Men at Work is a brilliant fun dexterity game with great wooden components that fit perfectly their designated trays within the box. This is a 2-5 player game that works well at all player counts. It’s fun for whoever plays, whether that be children and family, new, or regular gamers.
Choose the difficulty level and set-up the starting structure of three supports, three different coloured girders, and one hardhat wearing worker meeple.
All players receive their three Safety Certificates and the first play begins. What to build is decided by the back of the next card in the draw pile. A hardhat for a Worker Meeple, or a Girder for, well a girder, but be careful when constructing as any fall to the ground will result in your go finishing and more importantly you loosing a precious Safety Certificate! Lose all three and you’re out of the game!
At some point in the first half of the game the Site Manager will appear in the draw pile and from that point on, everyone needs to be aiming to place the highest part of the construction to win themselves an Employee of the Month rosette. The first to 3/4 (depending on player count) will win the game!
Whether you like dexterity games or not, Men at Work is a lot of fun, even after players have been eliminated, as that structure is going to come crashing down at some point, it’s just a question of who will do it!
Player Count: 2-5
Time: 30-45 Minutes
Men at Work is a brilliantly fun, action dexterity game for 2-6 players set on a building site. It's designed by Rita Model and published by Pretzel Games.
If you've not played a dexterity game, they are infuriatingly joyous and have you twitching with excitement and trepidation. You must try and place the next piece onto the construction without it toppling. Can you balance girders and workers as your construction grows throughout the game?
Playing Men at Work
In Men at Work you are attempting to construct a building by adding different coloured wooden girders to the base structure. To help you there are a team of wooden meeple builders in their overalls, complete with plastic hard hats. You must balance workers on the girders and, to make things even more nerve racking, your builders may have to carry little wooden bricks or wooden beams on their shoulders. The component quality is perfect for the game. The bright colours add to the fun, family feel of the game.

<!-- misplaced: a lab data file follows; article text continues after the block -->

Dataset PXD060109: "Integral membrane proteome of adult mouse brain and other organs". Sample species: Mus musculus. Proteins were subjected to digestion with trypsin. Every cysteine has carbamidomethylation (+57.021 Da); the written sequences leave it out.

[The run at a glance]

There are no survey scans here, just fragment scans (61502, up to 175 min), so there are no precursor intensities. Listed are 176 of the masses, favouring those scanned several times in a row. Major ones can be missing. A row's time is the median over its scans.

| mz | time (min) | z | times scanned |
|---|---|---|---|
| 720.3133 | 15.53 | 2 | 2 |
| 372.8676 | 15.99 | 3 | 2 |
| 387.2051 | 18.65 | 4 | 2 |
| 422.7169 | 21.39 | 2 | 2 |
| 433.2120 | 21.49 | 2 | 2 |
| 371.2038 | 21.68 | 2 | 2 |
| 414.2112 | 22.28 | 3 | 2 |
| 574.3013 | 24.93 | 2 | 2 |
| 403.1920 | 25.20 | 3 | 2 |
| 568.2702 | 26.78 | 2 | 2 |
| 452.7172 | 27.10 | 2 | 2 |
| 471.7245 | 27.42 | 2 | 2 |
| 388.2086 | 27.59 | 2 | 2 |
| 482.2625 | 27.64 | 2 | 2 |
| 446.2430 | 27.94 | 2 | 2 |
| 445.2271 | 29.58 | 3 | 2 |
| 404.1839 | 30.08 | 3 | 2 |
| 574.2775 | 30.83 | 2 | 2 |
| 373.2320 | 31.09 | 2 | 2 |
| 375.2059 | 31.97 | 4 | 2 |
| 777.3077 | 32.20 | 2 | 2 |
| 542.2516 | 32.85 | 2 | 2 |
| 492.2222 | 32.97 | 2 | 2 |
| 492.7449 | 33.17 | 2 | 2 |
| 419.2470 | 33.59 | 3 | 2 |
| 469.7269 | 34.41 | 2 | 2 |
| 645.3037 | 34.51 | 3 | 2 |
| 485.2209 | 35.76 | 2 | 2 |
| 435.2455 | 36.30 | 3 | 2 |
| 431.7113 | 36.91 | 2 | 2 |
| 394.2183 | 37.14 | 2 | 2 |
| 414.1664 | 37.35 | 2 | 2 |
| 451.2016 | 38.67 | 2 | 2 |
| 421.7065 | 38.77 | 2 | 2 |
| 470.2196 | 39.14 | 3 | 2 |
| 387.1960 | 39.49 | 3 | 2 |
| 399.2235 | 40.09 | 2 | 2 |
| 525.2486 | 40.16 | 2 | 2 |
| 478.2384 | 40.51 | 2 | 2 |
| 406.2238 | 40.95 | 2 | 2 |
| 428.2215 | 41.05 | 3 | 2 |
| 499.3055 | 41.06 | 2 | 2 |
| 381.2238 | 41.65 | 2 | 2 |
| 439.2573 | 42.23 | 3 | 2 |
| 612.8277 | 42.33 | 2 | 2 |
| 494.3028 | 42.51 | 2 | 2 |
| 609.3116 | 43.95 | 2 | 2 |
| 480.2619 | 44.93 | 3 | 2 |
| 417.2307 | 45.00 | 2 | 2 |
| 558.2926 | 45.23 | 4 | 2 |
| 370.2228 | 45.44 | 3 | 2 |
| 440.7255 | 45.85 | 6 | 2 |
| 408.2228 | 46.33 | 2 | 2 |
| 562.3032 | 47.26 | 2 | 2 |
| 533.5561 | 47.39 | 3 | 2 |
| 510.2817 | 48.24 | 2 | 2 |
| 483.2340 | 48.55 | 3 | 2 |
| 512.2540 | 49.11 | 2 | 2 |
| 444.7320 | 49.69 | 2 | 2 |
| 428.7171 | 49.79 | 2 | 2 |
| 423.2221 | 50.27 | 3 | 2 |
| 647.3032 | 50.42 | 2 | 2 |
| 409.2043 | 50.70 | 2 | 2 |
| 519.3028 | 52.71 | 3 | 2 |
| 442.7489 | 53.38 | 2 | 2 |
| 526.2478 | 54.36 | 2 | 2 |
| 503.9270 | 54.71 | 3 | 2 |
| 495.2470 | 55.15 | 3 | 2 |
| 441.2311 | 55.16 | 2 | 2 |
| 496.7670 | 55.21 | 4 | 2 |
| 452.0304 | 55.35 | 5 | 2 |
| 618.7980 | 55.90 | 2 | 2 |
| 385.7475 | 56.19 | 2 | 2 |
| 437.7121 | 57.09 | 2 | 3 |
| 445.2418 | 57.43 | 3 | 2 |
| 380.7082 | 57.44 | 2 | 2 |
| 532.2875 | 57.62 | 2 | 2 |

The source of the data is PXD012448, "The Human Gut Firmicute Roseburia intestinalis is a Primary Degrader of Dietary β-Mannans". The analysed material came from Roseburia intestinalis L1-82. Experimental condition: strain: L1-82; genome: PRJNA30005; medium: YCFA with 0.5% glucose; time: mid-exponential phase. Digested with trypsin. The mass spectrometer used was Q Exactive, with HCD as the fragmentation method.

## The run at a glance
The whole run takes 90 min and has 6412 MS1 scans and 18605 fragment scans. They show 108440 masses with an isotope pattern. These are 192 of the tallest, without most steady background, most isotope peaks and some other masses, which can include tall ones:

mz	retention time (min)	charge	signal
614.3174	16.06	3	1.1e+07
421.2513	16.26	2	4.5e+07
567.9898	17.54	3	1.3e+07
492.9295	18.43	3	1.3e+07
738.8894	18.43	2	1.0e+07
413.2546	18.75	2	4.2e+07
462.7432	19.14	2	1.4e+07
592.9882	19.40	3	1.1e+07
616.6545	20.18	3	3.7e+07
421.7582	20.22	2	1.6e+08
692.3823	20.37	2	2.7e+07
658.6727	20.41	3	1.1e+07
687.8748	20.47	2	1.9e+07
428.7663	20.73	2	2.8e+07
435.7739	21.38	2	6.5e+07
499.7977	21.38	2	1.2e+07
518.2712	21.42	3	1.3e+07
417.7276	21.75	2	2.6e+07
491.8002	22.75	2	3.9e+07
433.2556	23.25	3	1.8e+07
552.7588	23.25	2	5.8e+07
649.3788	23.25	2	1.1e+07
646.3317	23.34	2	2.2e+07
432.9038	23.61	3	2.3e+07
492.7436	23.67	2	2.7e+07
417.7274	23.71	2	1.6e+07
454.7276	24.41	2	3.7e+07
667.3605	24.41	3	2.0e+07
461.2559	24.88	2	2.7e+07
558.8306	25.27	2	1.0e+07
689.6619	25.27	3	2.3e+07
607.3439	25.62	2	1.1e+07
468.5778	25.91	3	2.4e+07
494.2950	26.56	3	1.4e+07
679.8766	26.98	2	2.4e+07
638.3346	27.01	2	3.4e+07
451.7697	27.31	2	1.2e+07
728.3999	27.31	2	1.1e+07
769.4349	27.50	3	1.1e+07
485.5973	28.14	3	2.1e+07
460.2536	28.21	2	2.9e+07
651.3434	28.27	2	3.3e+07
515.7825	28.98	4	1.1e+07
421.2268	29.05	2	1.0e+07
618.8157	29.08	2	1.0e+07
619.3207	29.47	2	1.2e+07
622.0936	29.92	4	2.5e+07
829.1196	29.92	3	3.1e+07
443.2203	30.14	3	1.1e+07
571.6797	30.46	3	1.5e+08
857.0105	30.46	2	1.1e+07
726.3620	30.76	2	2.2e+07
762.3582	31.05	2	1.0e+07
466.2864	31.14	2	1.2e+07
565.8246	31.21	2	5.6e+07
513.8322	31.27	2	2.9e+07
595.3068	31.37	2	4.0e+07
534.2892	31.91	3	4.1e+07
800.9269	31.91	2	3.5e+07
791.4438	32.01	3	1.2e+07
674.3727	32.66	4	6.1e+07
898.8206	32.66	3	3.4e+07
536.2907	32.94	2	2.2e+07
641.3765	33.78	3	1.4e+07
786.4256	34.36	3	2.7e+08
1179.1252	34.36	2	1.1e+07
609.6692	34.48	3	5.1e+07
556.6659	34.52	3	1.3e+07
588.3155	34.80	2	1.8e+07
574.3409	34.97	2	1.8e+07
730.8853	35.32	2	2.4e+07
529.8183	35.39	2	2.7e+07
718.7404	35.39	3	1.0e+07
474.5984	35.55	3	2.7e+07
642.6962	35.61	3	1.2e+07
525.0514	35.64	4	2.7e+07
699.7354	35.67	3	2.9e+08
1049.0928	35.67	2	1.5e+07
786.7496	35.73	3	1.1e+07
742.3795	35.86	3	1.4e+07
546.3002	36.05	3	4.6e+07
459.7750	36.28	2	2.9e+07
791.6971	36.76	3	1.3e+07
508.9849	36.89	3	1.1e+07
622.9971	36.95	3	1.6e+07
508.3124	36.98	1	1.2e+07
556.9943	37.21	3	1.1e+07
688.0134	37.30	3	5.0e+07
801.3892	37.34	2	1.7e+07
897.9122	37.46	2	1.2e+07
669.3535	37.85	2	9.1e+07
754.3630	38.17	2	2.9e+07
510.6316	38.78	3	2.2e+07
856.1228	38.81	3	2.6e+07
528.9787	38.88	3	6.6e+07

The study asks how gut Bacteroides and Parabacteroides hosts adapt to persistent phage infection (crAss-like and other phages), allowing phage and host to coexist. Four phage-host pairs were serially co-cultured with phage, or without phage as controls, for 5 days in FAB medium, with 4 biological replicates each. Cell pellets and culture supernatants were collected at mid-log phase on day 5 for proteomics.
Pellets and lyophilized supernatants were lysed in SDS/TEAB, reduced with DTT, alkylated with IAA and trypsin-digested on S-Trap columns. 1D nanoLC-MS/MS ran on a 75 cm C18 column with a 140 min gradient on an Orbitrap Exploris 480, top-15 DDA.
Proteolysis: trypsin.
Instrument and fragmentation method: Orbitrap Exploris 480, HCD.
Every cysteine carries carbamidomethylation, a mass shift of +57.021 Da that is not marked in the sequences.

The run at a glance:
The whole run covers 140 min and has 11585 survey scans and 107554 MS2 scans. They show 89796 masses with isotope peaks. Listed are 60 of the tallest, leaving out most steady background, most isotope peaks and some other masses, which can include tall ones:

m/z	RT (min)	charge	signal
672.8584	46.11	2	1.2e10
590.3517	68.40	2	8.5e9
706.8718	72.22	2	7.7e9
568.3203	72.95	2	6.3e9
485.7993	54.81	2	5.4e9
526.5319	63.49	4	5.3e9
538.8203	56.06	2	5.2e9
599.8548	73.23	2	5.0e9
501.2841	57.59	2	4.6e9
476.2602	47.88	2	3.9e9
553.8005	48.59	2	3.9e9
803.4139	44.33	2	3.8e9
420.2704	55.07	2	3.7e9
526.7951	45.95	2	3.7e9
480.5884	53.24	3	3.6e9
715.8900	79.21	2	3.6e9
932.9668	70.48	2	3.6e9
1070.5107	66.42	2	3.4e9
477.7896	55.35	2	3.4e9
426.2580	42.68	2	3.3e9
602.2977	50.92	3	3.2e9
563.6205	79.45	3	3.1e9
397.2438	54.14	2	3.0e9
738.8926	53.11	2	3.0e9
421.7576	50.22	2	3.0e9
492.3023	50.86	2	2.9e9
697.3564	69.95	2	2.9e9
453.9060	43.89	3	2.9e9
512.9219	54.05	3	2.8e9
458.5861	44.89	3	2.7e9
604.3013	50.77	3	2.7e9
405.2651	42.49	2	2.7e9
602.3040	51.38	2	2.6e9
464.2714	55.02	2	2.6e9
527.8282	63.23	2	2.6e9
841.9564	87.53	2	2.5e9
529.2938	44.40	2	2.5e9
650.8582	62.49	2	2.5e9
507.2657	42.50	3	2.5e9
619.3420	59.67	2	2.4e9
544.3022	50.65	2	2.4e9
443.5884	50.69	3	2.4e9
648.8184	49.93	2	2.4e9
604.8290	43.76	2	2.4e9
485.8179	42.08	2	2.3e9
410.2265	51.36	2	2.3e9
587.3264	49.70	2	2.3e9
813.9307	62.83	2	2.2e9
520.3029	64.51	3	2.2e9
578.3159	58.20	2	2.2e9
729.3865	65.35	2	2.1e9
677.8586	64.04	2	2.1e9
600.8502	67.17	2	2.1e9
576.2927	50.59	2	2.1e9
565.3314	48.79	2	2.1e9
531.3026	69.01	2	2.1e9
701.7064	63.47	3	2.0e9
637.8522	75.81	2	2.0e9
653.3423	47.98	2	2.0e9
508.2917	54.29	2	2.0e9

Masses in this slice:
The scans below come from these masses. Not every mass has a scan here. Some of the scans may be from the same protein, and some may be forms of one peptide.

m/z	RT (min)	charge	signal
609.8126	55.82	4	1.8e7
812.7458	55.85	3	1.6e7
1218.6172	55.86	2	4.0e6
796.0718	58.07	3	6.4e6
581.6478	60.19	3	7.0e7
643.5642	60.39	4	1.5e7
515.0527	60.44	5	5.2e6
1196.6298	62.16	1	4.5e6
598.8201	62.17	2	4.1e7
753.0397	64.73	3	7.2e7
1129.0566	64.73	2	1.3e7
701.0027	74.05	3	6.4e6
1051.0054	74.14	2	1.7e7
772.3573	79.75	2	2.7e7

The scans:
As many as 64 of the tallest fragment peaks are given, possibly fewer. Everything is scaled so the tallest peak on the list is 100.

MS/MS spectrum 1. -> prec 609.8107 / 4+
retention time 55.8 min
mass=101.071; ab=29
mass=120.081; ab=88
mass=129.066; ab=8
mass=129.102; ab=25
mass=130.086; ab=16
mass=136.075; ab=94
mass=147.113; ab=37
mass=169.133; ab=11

So, how do you decide what to add and where to place it? At the start of each turn, you turn over the card on the top of the pile to reveal the instructions. This is so simple, but it's genius as the random generation increases the replay-ability. The revealed card explains how to place the object.
On the top of the draw pile is either a picture of a builder’s hat with coloured gloves or a picture of coloured girders. This tells you what to place. The colour of the gloves explains what colour girder to place your meeple builder on. The colour girder describes which colour girder you will be placing.
The way you place your next object has so many different possibilities. From simply placing a Meeple on a specific coloured girder to balancing a girder on just one other girder. You might be asked to balance a girder on a strong worker’s shoulder or move a worker onto a girder whilst they are carrying a brick on their shoulder. These, and many more options, mean that the game has peaks and troughs of difficulty depending on the order the cards are drawn in.
Like all modern workplaces, productivity is rewarded and Men at Work is no exception. When you reveal the foreman(woman) card, a new rule is introduced, and any player taking the highest point on the building site, during their turn, receives an employee of the month award. Once the right number of employee awards have been obtained, dependent on player count, that player wins.
However, as with all building sites, health and safety must be considered. You start the game with three safety certificates. Every time you have an accident on site and a piece of equipment falls to the table, you lose a safety certificate. Once you lose all three you are eliminated. The last builder standing is declared the winner. This means there are two potential ways to win the game increasing fun, risk levels and replay-ability.
Men at Work comes with a number of different set-up options and a cardboard crane that can be used to balance girders on. You can increase the difficulty at the start of the game by positioning some of the support blocks that act as foundations to your building vertically rather than horizontally. This provides a whole load of extra angles for your girders and balancing becomes far more difficult on a sloping surface.
As the structure builds, placing your pieces becomes increasingly difficult. Your nerves will be tested, as will the steadiness of your hand.
Final Thoughts on Men at Work
Men at work is simple, unadulterated fun and a great addition to a family gaming session. At the same time, it's challenging enough to make a great filler as part of a hobbyist's game night. So, lay the foundations, turnover the cards and take orders. Begin building the structure, brick by brick, girder by girder.
Ensure your workers' safety, but still get them as high as you possibly can. If you do, you can become the safest and most successful employee of the month!